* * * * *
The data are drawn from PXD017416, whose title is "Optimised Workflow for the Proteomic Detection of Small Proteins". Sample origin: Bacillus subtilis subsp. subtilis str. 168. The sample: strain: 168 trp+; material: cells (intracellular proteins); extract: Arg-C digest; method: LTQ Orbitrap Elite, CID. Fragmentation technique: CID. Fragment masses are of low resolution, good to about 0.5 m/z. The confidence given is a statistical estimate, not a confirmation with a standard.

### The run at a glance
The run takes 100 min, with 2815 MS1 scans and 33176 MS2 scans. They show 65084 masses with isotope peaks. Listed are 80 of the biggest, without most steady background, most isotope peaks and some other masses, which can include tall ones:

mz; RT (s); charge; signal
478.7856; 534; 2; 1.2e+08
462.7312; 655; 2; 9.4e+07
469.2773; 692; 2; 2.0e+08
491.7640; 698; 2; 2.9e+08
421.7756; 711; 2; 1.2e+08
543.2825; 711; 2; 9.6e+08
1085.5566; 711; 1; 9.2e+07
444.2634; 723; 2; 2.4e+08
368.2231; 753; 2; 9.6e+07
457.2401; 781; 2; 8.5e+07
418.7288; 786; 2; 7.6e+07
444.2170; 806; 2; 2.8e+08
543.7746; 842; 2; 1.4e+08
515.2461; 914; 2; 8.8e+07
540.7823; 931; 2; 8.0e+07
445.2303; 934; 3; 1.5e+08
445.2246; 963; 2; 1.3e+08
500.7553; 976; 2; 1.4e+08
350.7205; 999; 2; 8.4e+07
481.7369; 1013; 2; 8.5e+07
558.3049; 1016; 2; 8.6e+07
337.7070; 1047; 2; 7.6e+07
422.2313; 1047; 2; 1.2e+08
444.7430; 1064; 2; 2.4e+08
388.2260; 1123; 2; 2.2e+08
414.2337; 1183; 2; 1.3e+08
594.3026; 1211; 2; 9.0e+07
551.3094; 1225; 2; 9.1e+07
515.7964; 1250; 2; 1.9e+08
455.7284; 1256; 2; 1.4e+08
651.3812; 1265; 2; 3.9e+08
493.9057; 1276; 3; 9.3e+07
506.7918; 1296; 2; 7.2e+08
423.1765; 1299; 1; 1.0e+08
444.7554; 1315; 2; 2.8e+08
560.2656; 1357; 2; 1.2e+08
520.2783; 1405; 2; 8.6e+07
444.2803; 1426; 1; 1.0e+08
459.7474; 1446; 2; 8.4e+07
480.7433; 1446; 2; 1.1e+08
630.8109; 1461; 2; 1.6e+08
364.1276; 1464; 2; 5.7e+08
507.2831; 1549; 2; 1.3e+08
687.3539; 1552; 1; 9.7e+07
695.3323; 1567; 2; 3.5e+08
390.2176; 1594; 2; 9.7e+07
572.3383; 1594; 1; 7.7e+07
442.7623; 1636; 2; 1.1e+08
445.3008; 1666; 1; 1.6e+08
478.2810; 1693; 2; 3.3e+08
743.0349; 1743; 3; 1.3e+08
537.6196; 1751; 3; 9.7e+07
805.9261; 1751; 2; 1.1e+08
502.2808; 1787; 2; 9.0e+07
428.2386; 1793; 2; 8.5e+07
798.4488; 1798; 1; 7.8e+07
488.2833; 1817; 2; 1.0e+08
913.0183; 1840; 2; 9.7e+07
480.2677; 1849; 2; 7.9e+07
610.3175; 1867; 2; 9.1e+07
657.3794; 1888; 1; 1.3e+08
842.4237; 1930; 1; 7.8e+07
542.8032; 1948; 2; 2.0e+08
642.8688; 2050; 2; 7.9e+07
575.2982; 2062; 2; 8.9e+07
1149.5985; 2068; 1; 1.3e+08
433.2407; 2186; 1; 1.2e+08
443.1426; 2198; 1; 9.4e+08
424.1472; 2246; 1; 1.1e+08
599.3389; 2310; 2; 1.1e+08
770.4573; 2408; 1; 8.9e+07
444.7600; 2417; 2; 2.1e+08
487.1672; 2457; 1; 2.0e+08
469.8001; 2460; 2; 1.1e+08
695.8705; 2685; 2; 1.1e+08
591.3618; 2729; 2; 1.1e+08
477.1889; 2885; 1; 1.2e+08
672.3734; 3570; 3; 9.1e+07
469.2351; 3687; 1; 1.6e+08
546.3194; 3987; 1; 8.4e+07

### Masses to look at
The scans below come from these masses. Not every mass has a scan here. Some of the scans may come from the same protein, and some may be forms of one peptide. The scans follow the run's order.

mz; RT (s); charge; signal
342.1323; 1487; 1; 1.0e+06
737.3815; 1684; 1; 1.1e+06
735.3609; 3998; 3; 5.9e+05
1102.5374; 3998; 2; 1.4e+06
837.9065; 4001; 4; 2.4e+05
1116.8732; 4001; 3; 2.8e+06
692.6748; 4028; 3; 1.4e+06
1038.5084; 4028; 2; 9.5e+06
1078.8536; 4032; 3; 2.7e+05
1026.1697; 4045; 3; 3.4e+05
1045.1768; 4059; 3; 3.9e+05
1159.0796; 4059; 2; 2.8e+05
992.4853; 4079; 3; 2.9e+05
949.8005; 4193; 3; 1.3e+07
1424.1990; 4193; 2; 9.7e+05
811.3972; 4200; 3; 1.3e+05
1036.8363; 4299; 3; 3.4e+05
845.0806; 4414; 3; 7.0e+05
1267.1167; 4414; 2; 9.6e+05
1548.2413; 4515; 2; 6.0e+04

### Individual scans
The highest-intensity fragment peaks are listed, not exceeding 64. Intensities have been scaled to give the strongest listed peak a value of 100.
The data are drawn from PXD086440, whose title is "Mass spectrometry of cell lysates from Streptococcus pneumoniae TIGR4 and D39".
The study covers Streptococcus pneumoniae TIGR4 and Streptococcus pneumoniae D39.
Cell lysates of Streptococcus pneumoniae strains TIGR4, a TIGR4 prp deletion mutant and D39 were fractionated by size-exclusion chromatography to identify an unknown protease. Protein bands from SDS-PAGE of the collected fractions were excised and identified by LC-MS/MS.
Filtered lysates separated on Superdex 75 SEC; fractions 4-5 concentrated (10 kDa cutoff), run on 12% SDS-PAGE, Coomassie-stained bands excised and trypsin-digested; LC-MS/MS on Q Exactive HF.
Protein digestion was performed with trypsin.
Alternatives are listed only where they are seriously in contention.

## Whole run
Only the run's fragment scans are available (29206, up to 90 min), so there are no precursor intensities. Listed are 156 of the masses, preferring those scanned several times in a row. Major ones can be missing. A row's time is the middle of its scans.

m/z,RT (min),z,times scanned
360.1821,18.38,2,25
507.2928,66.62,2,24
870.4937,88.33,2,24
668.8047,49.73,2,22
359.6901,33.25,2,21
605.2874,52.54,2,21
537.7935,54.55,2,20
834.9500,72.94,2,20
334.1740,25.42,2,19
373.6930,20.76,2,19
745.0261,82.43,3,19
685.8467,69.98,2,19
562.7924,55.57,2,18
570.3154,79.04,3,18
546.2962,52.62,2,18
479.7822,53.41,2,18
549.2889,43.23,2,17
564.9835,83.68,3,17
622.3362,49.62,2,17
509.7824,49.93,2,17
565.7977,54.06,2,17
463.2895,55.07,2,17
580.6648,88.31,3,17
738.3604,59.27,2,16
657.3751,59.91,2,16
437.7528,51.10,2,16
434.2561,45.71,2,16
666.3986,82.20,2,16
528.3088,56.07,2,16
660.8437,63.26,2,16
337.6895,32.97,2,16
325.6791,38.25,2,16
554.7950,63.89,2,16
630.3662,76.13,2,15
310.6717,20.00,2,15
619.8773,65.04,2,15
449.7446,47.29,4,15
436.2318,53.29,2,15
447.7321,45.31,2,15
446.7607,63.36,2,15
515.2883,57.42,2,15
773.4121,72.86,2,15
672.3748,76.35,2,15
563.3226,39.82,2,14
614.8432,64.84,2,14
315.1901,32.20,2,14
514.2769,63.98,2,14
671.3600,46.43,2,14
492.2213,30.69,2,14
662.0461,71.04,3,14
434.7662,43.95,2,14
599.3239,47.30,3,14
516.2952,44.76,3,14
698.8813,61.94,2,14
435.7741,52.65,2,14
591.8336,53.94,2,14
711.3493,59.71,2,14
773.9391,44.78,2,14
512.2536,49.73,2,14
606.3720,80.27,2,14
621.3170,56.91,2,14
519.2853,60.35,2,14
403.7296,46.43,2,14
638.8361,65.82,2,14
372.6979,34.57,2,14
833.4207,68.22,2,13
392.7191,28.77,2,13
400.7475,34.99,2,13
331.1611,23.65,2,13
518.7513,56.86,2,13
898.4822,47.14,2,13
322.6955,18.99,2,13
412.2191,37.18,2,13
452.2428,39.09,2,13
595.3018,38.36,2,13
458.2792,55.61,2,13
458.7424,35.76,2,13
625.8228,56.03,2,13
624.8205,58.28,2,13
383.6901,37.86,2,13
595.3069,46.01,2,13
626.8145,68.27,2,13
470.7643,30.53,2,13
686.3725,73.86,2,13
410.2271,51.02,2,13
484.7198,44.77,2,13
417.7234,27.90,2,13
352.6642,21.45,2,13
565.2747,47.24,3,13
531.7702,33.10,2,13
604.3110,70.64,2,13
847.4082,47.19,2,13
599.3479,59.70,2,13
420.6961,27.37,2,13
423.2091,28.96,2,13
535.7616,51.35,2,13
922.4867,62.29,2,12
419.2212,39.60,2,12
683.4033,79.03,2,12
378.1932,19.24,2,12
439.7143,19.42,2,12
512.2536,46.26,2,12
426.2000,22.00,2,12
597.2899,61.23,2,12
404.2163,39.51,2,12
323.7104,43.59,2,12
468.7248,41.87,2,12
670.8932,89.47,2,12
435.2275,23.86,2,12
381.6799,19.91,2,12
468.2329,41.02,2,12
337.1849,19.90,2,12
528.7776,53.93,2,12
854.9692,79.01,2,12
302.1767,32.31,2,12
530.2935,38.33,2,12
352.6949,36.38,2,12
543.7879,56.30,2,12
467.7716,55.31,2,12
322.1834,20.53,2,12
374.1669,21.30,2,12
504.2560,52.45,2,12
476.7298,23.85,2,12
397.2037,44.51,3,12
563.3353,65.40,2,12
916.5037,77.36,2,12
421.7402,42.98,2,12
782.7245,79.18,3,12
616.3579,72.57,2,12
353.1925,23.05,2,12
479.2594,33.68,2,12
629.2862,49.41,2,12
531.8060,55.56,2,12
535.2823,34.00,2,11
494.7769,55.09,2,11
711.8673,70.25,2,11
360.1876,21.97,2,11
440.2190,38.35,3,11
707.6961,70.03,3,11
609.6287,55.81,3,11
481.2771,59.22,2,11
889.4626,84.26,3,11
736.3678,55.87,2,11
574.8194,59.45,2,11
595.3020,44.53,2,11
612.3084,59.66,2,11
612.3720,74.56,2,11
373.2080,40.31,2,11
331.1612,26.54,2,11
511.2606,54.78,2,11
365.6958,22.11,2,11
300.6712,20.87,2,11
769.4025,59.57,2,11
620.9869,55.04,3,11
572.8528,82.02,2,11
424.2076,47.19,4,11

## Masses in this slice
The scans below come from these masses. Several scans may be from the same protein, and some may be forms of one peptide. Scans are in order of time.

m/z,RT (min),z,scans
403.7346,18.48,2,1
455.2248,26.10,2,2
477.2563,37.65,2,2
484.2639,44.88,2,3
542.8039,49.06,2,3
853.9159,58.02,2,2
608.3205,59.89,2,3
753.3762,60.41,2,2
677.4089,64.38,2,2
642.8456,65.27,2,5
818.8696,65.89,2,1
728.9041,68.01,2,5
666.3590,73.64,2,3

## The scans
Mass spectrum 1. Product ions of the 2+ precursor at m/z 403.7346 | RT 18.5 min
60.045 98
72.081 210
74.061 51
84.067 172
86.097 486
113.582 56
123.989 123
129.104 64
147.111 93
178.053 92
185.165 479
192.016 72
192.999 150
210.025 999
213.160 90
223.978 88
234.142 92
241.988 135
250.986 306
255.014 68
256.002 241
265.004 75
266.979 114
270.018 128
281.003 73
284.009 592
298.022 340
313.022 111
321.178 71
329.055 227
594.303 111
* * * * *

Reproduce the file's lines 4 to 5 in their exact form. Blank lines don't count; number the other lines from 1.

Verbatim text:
mz; RT (s); charge; signal
478.7856; 534; 2; 1.2e+08